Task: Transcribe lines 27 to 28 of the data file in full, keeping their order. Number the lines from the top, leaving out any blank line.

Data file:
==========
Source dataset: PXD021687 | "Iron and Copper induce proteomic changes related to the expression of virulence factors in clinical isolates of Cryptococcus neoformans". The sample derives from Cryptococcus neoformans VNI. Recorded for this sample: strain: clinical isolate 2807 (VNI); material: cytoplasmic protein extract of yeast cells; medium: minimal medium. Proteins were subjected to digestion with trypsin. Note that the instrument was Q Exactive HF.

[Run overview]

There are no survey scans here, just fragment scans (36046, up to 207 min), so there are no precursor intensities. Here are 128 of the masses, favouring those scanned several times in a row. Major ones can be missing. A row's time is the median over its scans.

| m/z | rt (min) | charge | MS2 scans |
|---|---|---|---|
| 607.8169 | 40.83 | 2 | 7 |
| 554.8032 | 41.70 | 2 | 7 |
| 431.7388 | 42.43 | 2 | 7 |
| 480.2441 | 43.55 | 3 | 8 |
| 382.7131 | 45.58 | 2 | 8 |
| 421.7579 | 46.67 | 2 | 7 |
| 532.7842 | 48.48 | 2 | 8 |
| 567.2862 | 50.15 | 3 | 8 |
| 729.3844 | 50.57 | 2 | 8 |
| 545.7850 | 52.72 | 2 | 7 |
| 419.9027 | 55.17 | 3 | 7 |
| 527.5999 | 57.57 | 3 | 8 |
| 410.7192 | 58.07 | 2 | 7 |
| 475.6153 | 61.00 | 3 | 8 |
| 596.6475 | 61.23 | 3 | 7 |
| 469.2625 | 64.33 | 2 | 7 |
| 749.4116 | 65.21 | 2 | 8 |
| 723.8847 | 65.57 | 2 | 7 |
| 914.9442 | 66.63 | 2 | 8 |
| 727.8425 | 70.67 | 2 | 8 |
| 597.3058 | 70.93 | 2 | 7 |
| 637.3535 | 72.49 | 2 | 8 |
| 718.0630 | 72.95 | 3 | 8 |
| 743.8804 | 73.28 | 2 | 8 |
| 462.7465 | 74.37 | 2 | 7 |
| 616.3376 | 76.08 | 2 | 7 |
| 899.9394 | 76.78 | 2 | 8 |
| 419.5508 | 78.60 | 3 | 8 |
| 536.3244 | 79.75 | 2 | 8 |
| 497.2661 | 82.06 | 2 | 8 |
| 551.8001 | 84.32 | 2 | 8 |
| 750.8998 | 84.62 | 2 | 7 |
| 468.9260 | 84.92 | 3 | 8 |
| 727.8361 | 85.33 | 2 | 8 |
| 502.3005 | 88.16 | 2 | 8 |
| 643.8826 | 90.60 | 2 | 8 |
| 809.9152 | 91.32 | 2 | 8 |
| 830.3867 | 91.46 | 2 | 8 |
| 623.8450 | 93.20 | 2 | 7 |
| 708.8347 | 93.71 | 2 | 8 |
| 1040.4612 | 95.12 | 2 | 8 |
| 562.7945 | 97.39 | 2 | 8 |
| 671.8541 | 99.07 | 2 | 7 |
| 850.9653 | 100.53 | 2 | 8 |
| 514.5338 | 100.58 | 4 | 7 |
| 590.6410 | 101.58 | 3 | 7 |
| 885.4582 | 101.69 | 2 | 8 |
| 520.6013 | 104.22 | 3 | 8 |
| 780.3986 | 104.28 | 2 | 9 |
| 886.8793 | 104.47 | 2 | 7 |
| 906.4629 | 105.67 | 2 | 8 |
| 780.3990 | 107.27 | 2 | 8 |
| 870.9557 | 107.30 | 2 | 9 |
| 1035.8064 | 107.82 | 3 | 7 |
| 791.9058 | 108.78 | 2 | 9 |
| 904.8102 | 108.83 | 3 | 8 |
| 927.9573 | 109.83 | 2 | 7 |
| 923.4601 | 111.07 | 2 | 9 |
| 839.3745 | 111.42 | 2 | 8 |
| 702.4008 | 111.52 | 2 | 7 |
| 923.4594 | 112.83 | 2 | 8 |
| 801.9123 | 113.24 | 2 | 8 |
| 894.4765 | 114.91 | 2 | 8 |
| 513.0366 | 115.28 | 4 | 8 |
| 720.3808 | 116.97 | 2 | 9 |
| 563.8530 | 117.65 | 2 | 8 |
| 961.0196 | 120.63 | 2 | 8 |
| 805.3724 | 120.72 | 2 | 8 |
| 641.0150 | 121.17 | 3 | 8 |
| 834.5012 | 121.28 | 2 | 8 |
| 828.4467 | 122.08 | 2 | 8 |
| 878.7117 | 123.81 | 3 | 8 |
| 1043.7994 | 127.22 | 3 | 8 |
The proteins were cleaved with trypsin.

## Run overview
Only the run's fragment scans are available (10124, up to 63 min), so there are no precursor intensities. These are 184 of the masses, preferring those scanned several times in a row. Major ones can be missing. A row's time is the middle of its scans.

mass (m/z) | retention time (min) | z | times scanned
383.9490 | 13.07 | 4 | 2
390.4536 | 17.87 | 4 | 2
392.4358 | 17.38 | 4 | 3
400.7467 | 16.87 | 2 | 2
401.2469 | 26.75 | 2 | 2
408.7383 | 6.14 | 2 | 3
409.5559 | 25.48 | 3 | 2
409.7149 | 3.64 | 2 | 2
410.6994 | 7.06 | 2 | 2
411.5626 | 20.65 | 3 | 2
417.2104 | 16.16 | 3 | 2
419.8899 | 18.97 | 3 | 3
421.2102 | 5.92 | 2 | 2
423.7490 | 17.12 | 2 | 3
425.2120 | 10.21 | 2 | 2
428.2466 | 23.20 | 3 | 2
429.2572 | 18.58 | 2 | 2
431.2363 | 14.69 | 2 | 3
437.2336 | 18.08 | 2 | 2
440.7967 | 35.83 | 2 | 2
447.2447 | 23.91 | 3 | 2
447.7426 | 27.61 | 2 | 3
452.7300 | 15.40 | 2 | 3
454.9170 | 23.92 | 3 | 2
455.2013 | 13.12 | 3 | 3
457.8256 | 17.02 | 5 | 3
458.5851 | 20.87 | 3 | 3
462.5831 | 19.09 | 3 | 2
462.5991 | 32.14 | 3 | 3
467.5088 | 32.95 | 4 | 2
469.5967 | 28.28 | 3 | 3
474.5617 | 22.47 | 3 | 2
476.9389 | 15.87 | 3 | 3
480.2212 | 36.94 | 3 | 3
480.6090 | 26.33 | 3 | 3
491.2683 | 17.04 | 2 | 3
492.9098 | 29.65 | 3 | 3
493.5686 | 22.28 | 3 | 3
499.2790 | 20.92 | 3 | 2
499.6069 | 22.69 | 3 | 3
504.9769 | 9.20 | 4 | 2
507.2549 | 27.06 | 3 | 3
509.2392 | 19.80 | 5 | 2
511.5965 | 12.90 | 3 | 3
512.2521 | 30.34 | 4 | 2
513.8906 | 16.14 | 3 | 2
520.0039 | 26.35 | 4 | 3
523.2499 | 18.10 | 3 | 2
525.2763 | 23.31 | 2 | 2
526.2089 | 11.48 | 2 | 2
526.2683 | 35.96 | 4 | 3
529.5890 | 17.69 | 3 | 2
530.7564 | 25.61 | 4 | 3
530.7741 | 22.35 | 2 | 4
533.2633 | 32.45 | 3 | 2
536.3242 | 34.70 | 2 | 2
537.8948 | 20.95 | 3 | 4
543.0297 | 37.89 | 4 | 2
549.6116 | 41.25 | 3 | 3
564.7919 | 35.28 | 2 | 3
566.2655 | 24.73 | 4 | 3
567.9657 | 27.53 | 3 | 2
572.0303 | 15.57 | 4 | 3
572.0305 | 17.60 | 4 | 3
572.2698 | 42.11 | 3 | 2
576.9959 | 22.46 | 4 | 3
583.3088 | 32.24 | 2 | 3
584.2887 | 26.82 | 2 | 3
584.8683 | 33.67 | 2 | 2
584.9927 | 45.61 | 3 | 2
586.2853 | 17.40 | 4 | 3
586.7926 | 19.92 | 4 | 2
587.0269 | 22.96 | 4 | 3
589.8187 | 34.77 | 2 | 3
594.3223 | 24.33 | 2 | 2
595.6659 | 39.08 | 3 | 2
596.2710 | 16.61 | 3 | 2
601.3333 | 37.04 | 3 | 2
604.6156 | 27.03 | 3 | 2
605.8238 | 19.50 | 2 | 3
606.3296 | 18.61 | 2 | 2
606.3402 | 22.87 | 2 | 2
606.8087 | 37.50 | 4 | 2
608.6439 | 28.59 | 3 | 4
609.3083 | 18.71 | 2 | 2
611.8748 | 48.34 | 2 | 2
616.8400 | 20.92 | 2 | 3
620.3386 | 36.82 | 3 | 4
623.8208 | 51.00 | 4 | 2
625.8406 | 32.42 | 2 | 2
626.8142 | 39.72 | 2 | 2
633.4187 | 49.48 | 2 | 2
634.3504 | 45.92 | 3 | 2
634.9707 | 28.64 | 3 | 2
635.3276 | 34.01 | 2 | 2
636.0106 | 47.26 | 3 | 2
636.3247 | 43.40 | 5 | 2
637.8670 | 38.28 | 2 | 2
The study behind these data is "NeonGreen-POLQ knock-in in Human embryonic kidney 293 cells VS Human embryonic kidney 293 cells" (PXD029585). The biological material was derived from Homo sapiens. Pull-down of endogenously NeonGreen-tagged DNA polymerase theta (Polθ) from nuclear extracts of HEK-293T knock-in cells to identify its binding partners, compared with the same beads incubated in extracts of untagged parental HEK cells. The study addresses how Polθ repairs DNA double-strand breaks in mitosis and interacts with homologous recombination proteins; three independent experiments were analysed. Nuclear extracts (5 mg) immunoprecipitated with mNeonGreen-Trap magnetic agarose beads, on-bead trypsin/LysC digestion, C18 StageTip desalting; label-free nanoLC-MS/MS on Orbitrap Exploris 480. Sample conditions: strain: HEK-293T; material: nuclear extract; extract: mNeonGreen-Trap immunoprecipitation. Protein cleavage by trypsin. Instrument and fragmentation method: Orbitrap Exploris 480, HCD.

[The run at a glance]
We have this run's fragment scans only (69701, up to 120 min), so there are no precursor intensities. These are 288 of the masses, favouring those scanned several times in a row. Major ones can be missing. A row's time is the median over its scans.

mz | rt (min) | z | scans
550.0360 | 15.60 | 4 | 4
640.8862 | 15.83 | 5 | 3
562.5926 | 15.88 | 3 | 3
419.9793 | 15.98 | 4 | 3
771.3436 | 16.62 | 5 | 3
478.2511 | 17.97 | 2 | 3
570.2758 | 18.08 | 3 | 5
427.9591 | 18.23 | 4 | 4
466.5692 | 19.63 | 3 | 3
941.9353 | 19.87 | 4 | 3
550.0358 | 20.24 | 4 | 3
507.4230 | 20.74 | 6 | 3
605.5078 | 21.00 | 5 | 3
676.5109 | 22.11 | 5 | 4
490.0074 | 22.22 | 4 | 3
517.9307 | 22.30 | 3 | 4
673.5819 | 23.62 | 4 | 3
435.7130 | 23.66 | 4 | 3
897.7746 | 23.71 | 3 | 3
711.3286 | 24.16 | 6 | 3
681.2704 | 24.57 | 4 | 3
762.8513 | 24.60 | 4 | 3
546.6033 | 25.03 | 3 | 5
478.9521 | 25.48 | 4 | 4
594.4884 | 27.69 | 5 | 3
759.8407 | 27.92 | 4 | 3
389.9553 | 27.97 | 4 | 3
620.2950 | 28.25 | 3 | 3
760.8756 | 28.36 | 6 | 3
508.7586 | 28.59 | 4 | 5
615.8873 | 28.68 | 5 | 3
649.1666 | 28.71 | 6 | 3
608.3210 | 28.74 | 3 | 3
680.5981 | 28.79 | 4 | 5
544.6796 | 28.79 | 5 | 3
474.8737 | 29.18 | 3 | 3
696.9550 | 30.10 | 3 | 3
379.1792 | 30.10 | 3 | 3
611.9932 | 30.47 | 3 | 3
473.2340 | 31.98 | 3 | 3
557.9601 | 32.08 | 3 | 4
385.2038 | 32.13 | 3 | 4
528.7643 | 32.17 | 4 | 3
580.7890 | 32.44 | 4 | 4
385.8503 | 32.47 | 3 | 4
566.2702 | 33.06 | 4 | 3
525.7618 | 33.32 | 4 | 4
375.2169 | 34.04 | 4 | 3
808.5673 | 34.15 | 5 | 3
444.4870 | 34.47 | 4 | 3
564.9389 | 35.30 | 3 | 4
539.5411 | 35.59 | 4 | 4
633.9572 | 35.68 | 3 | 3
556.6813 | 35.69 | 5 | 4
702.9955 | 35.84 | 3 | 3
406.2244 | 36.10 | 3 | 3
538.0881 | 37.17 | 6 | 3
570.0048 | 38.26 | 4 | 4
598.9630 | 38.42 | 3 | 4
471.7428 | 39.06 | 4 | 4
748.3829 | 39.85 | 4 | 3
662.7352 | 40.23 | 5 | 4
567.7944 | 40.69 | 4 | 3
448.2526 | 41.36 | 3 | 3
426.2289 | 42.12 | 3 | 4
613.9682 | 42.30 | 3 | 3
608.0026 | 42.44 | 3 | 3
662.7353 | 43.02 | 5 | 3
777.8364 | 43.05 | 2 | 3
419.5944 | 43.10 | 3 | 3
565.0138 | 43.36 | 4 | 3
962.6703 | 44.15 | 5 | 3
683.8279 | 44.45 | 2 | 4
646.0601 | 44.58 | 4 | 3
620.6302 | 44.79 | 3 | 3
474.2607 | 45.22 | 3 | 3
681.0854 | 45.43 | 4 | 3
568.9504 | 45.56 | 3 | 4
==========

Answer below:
| 637.3535 | 72.49 | 2 | 8 |
| 718.0630 | 72.95 | 3 | 8 |